Causes of atmospheric blur in remote sensing: A system engineering approach to imaging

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Aerosol blur, often referred to as the adjacency effect, is well-established as the primary and perhaps only source of atmospheric blur in remote sensing imaging from satellites. However, much of the propagation community considers turbulence blur only in interpreting experiments. Because of the complexities of atmospheric and meteorological processes a broad system engineering approach is called for, which includes aerosols, turbulence, absorption, and other atmospheric effects. In general, turbulence is most significant at low elevations up to a few meters above earth's surface, and aerosol blur is most significant at higher elevations, especially if optical depth is on the order of unity or more. However, turbulence and aerosol effects increase in the stratosphere.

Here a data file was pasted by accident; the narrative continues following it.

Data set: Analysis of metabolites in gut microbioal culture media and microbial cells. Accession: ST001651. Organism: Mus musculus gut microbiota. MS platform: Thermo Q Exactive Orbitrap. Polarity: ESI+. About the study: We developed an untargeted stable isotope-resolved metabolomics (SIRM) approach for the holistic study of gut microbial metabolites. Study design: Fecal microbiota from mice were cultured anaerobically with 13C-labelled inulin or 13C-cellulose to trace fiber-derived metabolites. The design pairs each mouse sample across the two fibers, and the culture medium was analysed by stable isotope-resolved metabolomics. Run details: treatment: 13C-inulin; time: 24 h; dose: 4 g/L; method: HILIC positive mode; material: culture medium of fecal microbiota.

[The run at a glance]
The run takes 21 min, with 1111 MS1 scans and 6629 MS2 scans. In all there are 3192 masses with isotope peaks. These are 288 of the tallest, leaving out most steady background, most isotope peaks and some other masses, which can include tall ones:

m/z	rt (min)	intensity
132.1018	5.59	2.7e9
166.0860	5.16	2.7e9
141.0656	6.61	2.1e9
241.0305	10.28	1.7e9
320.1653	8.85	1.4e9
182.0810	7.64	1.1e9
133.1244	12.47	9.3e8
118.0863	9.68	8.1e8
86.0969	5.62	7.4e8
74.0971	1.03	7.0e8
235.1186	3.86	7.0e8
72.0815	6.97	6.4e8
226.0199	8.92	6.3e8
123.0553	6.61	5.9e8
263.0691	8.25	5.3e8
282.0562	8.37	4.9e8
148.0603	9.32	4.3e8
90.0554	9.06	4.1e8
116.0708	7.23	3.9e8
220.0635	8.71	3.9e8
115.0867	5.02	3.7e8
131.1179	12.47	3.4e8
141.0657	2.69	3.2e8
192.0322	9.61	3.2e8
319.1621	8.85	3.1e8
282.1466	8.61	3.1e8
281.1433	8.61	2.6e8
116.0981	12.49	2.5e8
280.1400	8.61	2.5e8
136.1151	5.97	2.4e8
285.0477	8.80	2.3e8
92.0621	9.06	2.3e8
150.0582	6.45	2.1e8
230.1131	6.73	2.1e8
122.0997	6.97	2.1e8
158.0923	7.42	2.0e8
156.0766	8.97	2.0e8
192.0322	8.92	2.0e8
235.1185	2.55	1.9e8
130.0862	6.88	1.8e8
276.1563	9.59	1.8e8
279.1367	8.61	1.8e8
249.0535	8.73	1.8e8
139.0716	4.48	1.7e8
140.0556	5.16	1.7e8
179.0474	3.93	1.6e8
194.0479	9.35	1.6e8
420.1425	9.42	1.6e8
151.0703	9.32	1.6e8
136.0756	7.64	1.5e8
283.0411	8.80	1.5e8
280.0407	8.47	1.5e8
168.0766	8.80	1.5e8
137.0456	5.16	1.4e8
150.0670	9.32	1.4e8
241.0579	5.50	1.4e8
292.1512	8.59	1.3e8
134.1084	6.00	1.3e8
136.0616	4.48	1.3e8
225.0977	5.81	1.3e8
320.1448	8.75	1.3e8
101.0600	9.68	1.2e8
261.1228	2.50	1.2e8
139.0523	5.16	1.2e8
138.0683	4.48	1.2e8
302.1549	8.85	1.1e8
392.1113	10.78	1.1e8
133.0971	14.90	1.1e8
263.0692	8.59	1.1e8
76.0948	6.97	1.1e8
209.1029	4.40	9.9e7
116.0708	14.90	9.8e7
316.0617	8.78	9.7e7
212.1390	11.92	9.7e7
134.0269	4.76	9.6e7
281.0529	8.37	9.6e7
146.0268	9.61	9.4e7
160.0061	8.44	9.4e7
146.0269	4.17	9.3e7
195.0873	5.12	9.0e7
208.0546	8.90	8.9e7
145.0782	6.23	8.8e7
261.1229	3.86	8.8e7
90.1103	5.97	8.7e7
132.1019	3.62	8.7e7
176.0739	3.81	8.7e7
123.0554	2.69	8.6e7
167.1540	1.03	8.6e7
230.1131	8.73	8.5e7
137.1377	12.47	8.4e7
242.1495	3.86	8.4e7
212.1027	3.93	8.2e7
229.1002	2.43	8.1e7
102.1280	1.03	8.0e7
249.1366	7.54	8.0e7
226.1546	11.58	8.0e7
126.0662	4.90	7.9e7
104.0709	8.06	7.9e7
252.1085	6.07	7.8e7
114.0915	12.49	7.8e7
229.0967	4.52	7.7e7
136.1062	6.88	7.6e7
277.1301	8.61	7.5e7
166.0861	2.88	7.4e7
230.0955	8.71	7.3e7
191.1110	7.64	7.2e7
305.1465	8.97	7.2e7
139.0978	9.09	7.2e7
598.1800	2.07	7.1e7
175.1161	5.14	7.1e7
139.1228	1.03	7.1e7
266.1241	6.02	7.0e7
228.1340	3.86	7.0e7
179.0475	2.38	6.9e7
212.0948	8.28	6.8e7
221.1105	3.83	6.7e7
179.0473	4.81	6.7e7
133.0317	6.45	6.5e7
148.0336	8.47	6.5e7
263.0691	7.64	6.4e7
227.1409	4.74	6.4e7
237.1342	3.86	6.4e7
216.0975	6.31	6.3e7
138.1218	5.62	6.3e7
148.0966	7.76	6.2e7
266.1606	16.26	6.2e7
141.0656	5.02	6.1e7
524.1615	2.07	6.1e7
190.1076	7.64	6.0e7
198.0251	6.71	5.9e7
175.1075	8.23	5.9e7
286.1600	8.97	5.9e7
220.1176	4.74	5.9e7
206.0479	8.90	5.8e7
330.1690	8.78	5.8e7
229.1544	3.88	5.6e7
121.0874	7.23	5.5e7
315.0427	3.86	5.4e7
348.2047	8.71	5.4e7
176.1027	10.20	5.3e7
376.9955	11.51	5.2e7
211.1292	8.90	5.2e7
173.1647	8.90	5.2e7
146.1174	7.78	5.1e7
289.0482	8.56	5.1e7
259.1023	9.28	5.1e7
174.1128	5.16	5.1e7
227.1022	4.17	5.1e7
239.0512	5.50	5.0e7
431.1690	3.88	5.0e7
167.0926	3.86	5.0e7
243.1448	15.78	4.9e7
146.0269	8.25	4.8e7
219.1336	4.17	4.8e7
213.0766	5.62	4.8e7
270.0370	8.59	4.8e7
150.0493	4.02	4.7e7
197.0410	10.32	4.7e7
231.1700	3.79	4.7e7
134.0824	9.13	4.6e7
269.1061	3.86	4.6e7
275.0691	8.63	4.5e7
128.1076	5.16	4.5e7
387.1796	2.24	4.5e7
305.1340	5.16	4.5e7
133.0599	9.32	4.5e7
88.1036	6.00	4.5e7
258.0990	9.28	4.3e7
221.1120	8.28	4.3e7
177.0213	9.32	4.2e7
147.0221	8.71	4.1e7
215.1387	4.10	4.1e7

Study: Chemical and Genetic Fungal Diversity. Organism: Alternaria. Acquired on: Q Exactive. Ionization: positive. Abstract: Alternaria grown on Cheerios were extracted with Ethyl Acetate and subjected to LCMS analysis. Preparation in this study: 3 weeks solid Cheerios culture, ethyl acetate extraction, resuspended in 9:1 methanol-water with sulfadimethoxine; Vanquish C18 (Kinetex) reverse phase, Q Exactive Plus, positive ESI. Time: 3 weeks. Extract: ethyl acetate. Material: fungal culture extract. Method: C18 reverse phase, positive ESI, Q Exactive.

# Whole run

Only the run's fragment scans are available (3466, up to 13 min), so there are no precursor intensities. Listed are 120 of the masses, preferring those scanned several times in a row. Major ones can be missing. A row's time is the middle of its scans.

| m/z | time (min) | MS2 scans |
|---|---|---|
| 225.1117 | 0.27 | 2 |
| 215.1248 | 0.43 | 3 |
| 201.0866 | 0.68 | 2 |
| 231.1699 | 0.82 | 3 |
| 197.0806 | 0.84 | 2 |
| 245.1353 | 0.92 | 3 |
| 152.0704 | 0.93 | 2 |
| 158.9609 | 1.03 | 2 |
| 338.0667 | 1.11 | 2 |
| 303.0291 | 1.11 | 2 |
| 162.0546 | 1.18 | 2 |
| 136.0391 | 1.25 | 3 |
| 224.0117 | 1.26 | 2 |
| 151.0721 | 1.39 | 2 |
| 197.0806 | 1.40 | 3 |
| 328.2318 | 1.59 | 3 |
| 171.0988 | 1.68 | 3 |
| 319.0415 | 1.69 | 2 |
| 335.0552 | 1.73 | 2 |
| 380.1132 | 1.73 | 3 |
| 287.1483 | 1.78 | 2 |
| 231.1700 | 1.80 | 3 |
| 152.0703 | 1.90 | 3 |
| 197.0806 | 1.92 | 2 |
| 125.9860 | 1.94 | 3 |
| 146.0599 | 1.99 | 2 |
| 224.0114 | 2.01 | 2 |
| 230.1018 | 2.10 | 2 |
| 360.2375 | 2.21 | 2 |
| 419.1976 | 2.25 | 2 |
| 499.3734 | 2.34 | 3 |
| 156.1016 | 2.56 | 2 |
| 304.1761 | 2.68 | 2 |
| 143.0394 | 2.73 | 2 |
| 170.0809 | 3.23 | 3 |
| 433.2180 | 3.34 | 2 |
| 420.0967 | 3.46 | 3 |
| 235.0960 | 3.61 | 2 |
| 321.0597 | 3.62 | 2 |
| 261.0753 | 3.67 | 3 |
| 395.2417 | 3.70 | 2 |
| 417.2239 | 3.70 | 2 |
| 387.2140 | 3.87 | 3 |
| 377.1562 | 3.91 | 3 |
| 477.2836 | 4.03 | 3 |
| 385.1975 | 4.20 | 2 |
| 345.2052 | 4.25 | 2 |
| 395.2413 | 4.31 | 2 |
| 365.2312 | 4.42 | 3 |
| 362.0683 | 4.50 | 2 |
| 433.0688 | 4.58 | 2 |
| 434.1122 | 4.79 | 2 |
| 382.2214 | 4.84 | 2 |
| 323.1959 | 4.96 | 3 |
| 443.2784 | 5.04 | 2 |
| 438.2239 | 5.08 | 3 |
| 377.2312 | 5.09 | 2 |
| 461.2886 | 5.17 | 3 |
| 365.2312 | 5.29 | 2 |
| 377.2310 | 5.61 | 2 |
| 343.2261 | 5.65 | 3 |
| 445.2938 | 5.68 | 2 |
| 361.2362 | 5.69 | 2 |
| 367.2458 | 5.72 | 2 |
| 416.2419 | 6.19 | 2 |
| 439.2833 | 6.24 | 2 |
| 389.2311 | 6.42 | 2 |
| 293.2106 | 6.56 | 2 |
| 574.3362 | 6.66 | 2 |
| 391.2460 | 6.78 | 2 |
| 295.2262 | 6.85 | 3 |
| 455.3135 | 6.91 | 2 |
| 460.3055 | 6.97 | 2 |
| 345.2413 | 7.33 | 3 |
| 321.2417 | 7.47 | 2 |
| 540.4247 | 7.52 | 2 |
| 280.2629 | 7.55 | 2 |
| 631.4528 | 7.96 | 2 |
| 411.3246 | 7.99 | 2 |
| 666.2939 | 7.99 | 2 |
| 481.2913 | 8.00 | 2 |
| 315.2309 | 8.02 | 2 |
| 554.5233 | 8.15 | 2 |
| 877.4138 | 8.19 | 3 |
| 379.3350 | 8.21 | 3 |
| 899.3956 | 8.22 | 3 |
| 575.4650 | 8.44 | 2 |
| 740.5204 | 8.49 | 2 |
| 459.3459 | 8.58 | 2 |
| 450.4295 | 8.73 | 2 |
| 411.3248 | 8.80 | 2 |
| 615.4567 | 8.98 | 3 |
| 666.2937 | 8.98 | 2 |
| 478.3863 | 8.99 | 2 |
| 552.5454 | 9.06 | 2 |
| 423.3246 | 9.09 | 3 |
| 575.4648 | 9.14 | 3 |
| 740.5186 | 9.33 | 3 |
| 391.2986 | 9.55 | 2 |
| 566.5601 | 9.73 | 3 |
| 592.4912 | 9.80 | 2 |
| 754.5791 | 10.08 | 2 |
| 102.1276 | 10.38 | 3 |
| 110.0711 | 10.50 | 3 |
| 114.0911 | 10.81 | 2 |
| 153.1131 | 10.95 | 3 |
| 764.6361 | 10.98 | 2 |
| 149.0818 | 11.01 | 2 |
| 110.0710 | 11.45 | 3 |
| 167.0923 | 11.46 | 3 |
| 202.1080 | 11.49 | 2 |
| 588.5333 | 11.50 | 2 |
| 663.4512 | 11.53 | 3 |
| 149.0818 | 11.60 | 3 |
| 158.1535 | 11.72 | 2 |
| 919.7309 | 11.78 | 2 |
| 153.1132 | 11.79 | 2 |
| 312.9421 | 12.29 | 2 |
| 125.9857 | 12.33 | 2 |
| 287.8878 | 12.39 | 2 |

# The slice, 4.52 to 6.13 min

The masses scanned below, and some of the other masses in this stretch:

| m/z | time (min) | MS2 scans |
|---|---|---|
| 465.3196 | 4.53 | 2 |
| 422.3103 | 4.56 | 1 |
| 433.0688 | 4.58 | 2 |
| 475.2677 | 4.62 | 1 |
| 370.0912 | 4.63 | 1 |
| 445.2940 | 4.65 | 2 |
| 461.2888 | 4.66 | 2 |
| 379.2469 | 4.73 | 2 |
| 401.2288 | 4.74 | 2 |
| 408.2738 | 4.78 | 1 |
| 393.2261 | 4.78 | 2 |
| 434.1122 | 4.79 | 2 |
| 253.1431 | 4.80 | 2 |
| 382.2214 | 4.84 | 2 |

Original languageEnglish
Pages (from-to)273-283
Number of pages11
JournalProceedings of SPIE - The International Society for Optical Engineering
StatePublished - 1 Dec 1998
EventProceedings of the 1998 Conference on Infrared Spaceborne Remote Sensing VI - San Diego, CA, USA
Duration: 22 Jul 199824 Jul 1998

ASJC Scopus subject areas

  • Electronic, Optical and Magnetic Materials
  • Condensed Matter Physics
  • Computer Science Applications
  • Applied Mathematics
  • Electrical and Electronic Engineering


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